Last December, a very large majority of the scientific community and most politicians would have agreed that the scientific evidence of human-induced climate change was unequivocal and that the only question was whether the world’s political leaders could agree in Copenhagen to meaningful legally binding greenhouse gas emission reduction targets.
But, as we now know, the negotiations only produced an aspirational target—to limit the global mean surface temperature to no more than 2 degrees C above pre-industrial levels—and an accord that does not bind any country to reduce their emissions.
Since then, the IPCC’s Fourth Assessment report has been criticized for errors or imprecise wording.
- For example, the statements that the Himalayan glaciers would melt by 2035 or earlier (IPCC admitted that this was an error and not evidence-based);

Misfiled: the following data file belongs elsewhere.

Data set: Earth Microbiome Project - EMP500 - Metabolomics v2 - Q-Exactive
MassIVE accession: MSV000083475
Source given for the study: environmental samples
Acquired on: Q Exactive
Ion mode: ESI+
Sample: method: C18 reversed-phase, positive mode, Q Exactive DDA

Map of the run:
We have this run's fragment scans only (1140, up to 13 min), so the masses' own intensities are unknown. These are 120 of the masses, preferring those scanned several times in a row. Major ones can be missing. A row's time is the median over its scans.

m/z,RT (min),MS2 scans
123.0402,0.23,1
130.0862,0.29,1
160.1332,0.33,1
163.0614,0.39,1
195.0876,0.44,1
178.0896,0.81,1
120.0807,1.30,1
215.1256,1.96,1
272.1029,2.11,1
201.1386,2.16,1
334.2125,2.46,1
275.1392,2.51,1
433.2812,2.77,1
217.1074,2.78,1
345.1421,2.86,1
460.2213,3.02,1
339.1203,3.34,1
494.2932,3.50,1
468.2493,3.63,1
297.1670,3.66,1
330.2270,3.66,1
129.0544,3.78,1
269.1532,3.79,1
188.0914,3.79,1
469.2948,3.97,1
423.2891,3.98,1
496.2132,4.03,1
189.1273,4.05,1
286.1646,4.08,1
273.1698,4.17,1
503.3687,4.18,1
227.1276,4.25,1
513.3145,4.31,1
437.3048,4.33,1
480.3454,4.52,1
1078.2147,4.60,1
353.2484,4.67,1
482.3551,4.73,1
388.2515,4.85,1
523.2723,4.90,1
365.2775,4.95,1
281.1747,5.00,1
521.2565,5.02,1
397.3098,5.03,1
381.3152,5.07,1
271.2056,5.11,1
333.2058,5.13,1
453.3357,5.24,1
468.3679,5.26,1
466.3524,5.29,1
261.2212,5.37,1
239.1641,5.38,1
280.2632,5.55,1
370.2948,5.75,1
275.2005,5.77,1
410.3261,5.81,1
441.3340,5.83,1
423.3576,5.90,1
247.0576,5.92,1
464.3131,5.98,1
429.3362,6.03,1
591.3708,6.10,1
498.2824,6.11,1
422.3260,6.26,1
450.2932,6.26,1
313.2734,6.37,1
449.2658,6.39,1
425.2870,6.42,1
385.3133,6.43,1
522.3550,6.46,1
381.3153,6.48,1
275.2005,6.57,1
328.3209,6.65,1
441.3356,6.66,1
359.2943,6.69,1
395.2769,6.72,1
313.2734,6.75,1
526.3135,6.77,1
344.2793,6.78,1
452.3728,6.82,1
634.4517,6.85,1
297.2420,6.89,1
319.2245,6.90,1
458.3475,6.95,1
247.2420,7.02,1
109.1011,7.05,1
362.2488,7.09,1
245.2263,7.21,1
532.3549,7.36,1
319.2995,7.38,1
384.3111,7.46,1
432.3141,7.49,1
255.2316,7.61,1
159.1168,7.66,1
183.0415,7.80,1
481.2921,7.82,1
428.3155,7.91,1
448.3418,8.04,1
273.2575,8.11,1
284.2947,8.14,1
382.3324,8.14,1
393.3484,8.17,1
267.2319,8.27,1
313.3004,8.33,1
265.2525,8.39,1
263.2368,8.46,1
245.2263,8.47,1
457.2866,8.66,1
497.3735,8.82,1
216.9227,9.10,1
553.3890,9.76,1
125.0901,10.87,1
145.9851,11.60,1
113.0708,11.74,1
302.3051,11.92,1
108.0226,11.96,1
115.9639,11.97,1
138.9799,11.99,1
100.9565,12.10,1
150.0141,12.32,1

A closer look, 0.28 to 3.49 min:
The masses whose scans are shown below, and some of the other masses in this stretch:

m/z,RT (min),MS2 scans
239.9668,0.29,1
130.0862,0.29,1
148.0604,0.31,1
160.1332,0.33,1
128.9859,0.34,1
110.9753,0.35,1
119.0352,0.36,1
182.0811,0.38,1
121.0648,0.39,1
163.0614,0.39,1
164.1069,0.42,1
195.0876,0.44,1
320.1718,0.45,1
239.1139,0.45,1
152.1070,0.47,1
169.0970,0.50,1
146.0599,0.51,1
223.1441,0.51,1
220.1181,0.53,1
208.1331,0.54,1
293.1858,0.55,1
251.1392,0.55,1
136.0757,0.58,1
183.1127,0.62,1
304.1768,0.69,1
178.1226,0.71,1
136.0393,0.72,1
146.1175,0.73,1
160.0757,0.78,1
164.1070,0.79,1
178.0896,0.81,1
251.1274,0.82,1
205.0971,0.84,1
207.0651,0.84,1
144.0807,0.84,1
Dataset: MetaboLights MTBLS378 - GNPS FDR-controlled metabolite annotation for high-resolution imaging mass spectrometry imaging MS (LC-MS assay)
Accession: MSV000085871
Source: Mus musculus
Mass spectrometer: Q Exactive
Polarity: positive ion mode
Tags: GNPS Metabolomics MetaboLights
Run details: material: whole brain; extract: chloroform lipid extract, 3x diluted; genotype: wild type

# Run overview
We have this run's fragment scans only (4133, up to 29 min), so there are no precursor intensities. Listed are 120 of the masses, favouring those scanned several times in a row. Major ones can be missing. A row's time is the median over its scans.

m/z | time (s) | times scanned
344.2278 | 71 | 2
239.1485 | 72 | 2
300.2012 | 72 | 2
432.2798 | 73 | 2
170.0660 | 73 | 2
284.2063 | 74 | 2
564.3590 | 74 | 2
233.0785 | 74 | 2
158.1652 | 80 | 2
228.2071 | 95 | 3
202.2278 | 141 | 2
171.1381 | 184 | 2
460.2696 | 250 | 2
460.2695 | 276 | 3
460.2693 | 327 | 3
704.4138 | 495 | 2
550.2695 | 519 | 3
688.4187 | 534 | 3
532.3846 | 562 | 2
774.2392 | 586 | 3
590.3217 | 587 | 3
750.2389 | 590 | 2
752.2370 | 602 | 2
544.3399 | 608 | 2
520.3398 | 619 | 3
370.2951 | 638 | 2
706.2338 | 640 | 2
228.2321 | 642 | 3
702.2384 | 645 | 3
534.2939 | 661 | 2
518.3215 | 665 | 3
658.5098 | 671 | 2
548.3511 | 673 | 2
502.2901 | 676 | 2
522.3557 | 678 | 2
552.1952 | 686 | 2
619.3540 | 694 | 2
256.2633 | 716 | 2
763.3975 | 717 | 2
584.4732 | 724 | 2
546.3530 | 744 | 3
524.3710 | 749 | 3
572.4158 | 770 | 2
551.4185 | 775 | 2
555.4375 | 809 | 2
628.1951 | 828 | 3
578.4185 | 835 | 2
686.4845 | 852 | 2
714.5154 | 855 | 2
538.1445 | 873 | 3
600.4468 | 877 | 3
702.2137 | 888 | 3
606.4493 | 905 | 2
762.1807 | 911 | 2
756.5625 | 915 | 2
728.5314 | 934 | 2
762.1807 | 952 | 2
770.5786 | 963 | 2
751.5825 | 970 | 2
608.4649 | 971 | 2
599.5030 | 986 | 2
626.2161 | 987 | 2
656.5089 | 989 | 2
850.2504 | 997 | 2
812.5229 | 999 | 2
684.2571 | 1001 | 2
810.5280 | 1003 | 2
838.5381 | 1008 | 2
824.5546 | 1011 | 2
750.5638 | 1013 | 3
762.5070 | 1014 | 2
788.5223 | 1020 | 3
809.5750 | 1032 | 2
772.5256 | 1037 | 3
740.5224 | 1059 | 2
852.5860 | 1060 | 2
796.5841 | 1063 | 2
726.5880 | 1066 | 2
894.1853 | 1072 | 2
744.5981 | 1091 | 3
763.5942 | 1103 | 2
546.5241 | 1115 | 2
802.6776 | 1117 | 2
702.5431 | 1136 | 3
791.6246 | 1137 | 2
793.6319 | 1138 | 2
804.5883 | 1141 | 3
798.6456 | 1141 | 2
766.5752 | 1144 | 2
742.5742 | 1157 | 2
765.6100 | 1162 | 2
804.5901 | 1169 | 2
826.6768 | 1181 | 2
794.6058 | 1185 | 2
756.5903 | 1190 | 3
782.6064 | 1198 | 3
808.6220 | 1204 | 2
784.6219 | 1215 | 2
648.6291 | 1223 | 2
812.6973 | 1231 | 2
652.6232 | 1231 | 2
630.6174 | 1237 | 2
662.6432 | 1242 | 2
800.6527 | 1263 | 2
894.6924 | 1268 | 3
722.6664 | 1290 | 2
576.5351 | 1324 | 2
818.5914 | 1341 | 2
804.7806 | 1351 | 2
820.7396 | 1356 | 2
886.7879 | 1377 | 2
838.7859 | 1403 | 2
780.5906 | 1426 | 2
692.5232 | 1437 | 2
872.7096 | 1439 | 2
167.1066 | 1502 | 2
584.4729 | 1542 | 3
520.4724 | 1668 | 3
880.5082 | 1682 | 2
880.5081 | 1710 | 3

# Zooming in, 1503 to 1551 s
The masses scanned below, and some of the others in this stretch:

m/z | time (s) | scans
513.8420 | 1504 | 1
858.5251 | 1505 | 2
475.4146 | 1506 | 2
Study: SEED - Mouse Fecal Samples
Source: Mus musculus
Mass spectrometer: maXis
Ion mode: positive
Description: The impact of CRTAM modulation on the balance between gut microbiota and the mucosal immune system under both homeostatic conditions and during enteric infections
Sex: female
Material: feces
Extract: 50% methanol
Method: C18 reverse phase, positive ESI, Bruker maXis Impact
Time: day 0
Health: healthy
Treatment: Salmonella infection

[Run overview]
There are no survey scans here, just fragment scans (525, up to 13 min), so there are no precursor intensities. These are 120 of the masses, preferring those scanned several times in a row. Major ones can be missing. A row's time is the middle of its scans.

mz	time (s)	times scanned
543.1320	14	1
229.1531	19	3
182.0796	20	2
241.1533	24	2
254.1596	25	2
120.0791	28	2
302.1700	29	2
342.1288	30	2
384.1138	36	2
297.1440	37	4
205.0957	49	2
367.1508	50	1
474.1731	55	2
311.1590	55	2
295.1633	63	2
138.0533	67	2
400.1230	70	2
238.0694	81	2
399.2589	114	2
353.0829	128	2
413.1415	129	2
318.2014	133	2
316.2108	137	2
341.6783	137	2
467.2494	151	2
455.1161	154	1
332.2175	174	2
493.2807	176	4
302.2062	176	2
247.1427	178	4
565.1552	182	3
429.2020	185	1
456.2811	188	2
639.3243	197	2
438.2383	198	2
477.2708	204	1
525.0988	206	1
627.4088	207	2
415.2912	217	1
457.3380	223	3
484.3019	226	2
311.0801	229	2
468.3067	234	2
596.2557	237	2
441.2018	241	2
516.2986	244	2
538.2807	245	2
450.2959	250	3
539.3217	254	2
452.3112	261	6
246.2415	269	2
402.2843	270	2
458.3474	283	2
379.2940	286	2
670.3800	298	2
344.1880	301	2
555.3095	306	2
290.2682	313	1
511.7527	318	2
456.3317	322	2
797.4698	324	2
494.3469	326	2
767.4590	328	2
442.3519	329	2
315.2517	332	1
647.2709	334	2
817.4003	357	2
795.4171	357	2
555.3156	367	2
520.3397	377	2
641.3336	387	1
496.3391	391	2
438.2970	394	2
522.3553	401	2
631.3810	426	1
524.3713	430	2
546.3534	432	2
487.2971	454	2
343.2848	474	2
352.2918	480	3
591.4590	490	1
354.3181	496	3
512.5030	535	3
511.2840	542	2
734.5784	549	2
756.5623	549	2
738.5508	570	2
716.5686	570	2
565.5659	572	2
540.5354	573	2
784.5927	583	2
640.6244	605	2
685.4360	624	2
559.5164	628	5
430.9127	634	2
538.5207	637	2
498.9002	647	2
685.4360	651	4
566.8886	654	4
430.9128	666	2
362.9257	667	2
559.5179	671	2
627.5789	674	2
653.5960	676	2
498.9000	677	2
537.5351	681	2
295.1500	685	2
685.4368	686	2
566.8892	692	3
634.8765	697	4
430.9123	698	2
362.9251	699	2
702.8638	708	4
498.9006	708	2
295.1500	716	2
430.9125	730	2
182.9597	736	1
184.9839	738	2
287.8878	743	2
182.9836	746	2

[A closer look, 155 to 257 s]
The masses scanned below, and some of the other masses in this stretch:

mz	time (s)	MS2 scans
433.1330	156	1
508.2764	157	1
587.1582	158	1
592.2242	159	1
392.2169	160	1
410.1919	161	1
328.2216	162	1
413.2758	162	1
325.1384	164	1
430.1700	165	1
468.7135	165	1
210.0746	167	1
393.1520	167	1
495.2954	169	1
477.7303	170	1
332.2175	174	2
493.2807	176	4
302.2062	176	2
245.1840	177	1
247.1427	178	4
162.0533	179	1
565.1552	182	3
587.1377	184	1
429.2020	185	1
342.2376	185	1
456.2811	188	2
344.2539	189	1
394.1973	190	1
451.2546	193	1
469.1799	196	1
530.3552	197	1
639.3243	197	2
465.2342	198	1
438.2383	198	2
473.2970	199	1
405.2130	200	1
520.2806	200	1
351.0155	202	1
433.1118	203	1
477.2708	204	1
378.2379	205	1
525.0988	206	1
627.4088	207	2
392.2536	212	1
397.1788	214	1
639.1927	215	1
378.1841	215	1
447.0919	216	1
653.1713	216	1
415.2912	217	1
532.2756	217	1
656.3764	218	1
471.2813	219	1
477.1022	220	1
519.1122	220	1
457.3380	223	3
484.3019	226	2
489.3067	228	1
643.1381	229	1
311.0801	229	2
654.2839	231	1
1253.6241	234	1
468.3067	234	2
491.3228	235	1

- that agricultural production in some North African countries would decrease by up to 50% by 2020 (the synthesis report did not contain the nuances and more detailed discussion in the underlying chapter);
- and that over half of the Netherlands was below sea level rather than a quarter (this was largely a definitional issue – the Netherlands Dutch Ministry of transport uses the figure 60% - below high water level during storms).
These inaccuracies, coupled with the controversy surrounding illegally hacked e-mails and temperature data from the University of East Anglia (UEA), have provided climate skeptics and some media with ammunition to undermine public confidence in the conclusions of the IPCC and climate science in general.